China committed to peaceful resolution of disputes

Updated: 2016-07-05 14:10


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The following is the full text of a speech delivered by former State councilor Dai Bingguo at China-US Dialogue on South China Sea between Chinese and US think tanks on Tuesday in Washington.

China committed to peaceful resolution of disputes

Former State councilor Dai Bingguo delivers a speech at the China-US Dialogue on South China Sea between Chinese and US think tanks in Washington on Tuesday. [Niu Yue/For China Daily]

I am delighted to attend the China-US dialogue on South China Sea between Chinese and US think tanks jointly organized by the Carnegie Endowment for International Peace and Chongyang Institute for Financial Studies at Renmin University and meet with old and new friends. I would like to take this opportunity to thank both organizations for putting this dialogue together and my sincere thanks go to all of you here who have for long cared for and supported the development of China-US relations.

I became honorary president of the Institute of International and Strategic Studies at Peking University after retiring from government. In this sense, I can also be counted as a think tank scholar. I very much look forward to having candid and in-depth exchanges with all of you for mutual enlightenment.

Since the door of communication between China and the US opened more than 40 years ago, China-US relations have come a long way despite twists and turns and produced tremendous and extraordinary outcomes. This has not only benefited the people of China and the US,but also the whole world. Fast growth of relations between these two major countries in a short span of 40 years can be described as nothing short of a miracle in the history of major-country relations.

Three years ago,in June 2013, President Xi Jinping and President Obama held a successful meeting in Annenberg, Sunnylands. Since then,guided by the strategic consensus of no conflict, no confrontation, mutual respect and win-win cooperation,the two countries have continued to make important progress in the building of a new model of major country relations. China and the US have joined hands in promoting progress in a wide range of fields in bilateral relations and addressing major issues bearing on mankind's future and destiny. Their trade volume and two-way investment have both scaled new heights. The two countries have stepped up macro-economic coordination which effectively facilitated world economic recovery and growth. China and the US have signed 3 joint statements on climate change, playing a crucial leading role for reaching the Paris Agreement on climate change. The two sides continued to broaden practical cooperation in military-to-military, law-enforcement, energy, and cultural and people-to-people exchanges. They have conducted close coordination and cooperation on international and regional hotspot issues and major global issues such as Iranian nuclear issue, Korean nuclear issue, Syria, Afghanistan, peacekeeping, international development and global public health. Such cooperation has benefited both countries, and bolstered international confidence in the continued growth of China-US relations.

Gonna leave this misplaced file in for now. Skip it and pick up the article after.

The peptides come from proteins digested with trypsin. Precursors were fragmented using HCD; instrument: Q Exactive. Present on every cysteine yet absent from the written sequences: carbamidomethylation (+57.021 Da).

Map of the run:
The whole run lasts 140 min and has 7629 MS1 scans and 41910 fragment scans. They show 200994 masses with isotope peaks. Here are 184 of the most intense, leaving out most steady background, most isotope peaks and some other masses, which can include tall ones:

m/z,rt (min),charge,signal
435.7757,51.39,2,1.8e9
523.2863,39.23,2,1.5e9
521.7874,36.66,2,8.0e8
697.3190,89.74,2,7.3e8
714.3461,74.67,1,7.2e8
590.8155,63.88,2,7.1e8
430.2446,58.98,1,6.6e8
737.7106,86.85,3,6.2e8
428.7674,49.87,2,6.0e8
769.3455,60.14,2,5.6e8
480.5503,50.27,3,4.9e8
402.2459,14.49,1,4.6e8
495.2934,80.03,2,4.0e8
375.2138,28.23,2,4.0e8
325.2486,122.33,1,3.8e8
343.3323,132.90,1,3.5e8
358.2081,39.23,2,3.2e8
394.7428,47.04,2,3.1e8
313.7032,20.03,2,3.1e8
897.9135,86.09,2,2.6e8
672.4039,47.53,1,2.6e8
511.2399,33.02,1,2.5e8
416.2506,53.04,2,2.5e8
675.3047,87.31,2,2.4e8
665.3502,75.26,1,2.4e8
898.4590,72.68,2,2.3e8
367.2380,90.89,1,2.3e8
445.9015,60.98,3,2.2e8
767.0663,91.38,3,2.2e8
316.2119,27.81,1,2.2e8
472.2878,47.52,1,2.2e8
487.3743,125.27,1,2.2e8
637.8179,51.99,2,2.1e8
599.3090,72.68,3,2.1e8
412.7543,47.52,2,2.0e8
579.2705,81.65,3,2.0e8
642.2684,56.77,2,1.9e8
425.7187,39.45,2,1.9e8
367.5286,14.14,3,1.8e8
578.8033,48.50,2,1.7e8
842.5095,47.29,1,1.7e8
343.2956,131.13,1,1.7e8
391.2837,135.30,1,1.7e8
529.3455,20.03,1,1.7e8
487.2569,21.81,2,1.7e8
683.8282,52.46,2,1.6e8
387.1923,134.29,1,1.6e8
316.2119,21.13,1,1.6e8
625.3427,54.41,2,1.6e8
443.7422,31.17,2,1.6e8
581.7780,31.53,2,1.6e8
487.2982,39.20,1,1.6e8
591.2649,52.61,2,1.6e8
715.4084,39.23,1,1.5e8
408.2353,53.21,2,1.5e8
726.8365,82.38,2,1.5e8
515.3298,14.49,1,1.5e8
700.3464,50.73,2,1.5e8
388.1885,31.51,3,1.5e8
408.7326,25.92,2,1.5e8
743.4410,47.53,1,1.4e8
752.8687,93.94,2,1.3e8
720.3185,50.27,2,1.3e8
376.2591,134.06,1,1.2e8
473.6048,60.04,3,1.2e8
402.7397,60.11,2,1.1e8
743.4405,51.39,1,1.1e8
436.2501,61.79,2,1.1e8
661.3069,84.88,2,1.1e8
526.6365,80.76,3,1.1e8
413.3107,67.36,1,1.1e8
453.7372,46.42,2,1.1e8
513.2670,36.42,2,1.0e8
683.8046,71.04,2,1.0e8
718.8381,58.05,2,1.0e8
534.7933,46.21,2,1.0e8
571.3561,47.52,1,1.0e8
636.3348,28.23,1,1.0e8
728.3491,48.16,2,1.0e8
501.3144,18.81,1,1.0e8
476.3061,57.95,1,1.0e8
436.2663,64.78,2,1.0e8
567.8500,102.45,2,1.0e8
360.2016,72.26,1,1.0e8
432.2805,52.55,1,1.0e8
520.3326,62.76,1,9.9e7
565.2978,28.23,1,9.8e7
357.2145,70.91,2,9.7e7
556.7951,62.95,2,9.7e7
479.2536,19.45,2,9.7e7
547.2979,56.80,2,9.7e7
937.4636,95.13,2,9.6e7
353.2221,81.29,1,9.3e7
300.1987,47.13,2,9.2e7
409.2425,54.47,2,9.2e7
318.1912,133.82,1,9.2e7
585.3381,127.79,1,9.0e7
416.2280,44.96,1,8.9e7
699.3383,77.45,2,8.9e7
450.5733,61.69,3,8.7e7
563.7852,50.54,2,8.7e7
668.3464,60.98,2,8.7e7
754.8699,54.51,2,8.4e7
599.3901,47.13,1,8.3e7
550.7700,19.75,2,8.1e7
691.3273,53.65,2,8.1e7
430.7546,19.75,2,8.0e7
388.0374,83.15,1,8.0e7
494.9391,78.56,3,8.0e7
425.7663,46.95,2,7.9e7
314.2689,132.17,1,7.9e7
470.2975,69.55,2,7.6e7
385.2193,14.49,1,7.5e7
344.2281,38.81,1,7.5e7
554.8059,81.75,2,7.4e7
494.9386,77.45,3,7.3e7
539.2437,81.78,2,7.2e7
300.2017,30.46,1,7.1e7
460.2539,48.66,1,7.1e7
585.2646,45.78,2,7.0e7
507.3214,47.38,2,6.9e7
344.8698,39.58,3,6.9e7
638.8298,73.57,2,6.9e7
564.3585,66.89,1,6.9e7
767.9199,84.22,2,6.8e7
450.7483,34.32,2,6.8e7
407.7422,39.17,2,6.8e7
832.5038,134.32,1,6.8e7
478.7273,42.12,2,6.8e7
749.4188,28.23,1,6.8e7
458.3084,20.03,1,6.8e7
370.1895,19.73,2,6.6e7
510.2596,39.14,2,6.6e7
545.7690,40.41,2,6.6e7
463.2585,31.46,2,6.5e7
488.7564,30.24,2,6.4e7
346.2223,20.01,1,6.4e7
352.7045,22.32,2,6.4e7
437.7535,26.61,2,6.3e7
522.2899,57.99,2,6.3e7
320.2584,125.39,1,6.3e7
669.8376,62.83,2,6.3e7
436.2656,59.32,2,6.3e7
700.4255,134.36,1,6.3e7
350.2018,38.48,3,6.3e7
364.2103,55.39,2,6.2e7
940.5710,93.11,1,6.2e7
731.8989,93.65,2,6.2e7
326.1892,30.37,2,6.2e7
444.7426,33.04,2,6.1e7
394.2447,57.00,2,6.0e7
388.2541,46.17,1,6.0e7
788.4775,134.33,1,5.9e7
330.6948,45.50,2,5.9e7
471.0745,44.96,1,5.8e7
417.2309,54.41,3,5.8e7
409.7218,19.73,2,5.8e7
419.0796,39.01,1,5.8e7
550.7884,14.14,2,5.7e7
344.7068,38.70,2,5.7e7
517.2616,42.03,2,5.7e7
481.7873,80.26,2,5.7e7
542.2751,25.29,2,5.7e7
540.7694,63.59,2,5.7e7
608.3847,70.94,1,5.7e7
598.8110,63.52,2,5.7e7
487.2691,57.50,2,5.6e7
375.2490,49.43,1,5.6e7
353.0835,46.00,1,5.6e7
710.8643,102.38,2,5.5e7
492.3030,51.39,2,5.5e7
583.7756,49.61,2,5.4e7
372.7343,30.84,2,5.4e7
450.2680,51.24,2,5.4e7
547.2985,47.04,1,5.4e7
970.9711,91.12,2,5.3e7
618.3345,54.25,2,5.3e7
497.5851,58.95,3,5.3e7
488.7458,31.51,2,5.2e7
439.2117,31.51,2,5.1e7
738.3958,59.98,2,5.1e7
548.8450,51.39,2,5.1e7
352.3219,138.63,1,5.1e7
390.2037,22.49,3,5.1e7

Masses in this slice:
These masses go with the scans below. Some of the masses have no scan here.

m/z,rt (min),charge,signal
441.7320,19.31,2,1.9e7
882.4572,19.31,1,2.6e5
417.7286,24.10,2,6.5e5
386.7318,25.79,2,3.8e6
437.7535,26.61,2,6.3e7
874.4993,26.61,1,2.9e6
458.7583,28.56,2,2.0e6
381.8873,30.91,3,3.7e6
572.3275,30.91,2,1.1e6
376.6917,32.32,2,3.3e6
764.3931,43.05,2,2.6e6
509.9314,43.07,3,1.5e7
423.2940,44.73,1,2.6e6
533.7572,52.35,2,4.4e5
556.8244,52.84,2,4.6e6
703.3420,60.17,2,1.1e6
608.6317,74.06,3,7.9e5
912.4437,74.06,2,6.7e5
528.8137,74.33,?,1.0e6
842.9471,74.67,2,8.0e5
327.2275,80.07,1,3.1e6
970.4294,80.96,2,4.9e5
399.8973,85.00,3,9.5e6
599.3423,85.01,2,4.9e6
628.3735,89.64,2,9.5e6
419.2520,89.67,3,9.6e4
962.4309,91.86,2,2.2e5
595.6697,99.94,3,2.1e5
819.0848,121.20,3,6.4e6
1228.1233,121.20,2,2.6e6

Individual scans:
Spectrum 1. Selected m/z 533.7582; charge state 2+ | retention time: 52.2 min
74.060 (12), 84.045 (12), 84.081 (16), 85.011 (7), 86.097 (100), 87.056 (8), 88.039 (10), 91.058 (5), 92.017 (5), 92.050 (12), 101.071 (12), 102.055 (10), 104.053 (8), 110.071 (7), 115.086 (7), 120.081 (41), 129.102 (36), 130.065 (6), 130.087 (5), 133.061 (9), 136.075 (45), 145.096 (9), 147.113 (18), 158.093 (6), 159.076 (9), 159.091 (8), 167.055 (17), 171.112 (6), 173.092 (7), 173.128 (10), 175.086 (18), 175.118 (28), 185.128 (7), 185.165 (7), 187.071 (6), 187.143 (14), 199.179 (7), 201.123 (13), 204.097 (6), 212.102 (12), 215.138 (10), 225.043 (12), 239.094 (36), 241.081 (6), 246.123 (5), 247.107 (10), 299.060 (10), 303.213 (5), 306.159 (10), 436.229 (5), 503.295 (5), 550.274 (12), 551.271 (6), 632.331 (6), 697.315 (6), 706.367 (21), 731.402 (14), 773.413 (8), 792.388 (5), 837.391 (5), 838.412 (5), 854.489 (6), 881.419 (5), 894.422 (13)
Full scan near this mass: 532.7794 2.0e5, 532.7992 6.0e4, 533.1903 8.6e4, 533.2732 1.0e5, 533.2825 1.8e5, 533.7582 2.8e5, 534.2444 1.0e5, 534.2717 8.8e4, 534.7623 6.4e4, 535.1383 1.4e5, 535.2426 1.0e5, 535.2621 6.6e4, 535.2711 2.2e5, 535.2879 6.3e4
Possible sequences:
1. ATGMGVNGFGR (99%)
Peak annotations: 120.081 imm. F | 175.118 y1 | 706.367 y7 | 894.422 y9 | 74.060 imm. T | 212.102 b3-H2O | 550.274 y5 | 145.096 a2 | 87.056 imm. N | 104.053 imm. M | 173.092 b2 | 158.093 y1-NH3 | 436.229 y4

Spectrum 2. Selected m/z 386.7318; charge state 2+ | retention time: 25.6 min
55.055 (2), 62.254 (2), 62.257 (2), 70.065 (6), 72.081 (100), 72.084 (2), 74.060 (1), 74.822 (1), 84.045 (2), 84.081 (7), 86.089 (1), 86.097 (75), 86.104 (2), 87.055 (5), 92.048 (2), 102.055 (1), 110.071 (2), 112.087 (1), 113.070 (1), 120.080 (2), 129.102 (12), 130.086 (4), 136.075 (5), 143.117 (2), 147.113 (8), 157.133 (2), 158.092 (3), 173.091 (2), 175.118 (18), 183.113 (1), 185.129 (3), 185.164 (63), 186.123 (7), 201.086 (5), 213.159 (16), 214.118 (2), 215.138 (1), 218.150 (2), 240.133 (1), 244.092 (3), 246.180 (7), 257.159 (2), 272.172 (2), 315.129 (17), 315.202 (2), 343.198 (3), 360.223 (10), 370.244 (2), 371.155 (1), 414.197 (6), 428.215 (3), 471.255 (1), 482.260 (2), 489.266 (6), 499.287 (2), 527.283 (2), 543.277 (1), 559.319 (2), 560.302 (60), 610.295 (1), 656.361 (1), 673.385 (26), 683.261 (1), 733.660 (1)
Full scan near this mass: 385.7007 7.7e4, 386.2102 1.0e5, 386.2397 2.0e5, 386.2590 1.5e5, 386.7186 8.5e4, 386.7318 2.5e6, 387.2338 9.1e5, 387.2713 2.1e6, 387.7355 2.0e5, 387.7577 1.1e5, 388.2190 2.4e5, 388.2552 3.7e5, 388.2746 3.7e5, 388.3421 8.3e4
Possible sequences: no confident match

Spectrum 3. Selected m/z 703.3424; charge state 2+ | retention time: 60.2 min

China and the US are two major countries with very different histories,cultures,social systems and values and at different levels of development. As such, it is only natural that they would encounter differences and challenges in their relations. What's important is to increase strategic communication in a candid way and handle and manage differences in a constructive manner. Furthermore, we should endeavor to transcend differences by focusing on and expanding cooperation. The South China Sea could well have been an example of this approach.

For a period of time, the South China Sea which used to be a rather quiet place has become not so quiet. The situation there has heated up to a quite unusual degree,drawing extensive international attention. What has really happened there? I noticed that reports and comments on this issue tend to take a static view from a certain angle, and thus have not shown the full picture of the South China Sea issue. In my view, to study an international hotspot issue, it is necessary to seek truth from facts by fully considering the relevant international background, tracing the historical development, and thoroughly reviewing how the concerned parties have interacted on this issue. Only in this way can one see the whole picture, tell right from wrong and draw the right conclusion. In this vein, I would like to focus my speech on the historical facts of the South China Sea issue and China's policy on this issue. And I will endeavor to view and handle the South China Sea issue from the perspective of China-US relations and explore ways to genuinely cool down this issue and restore calm to this part of the world.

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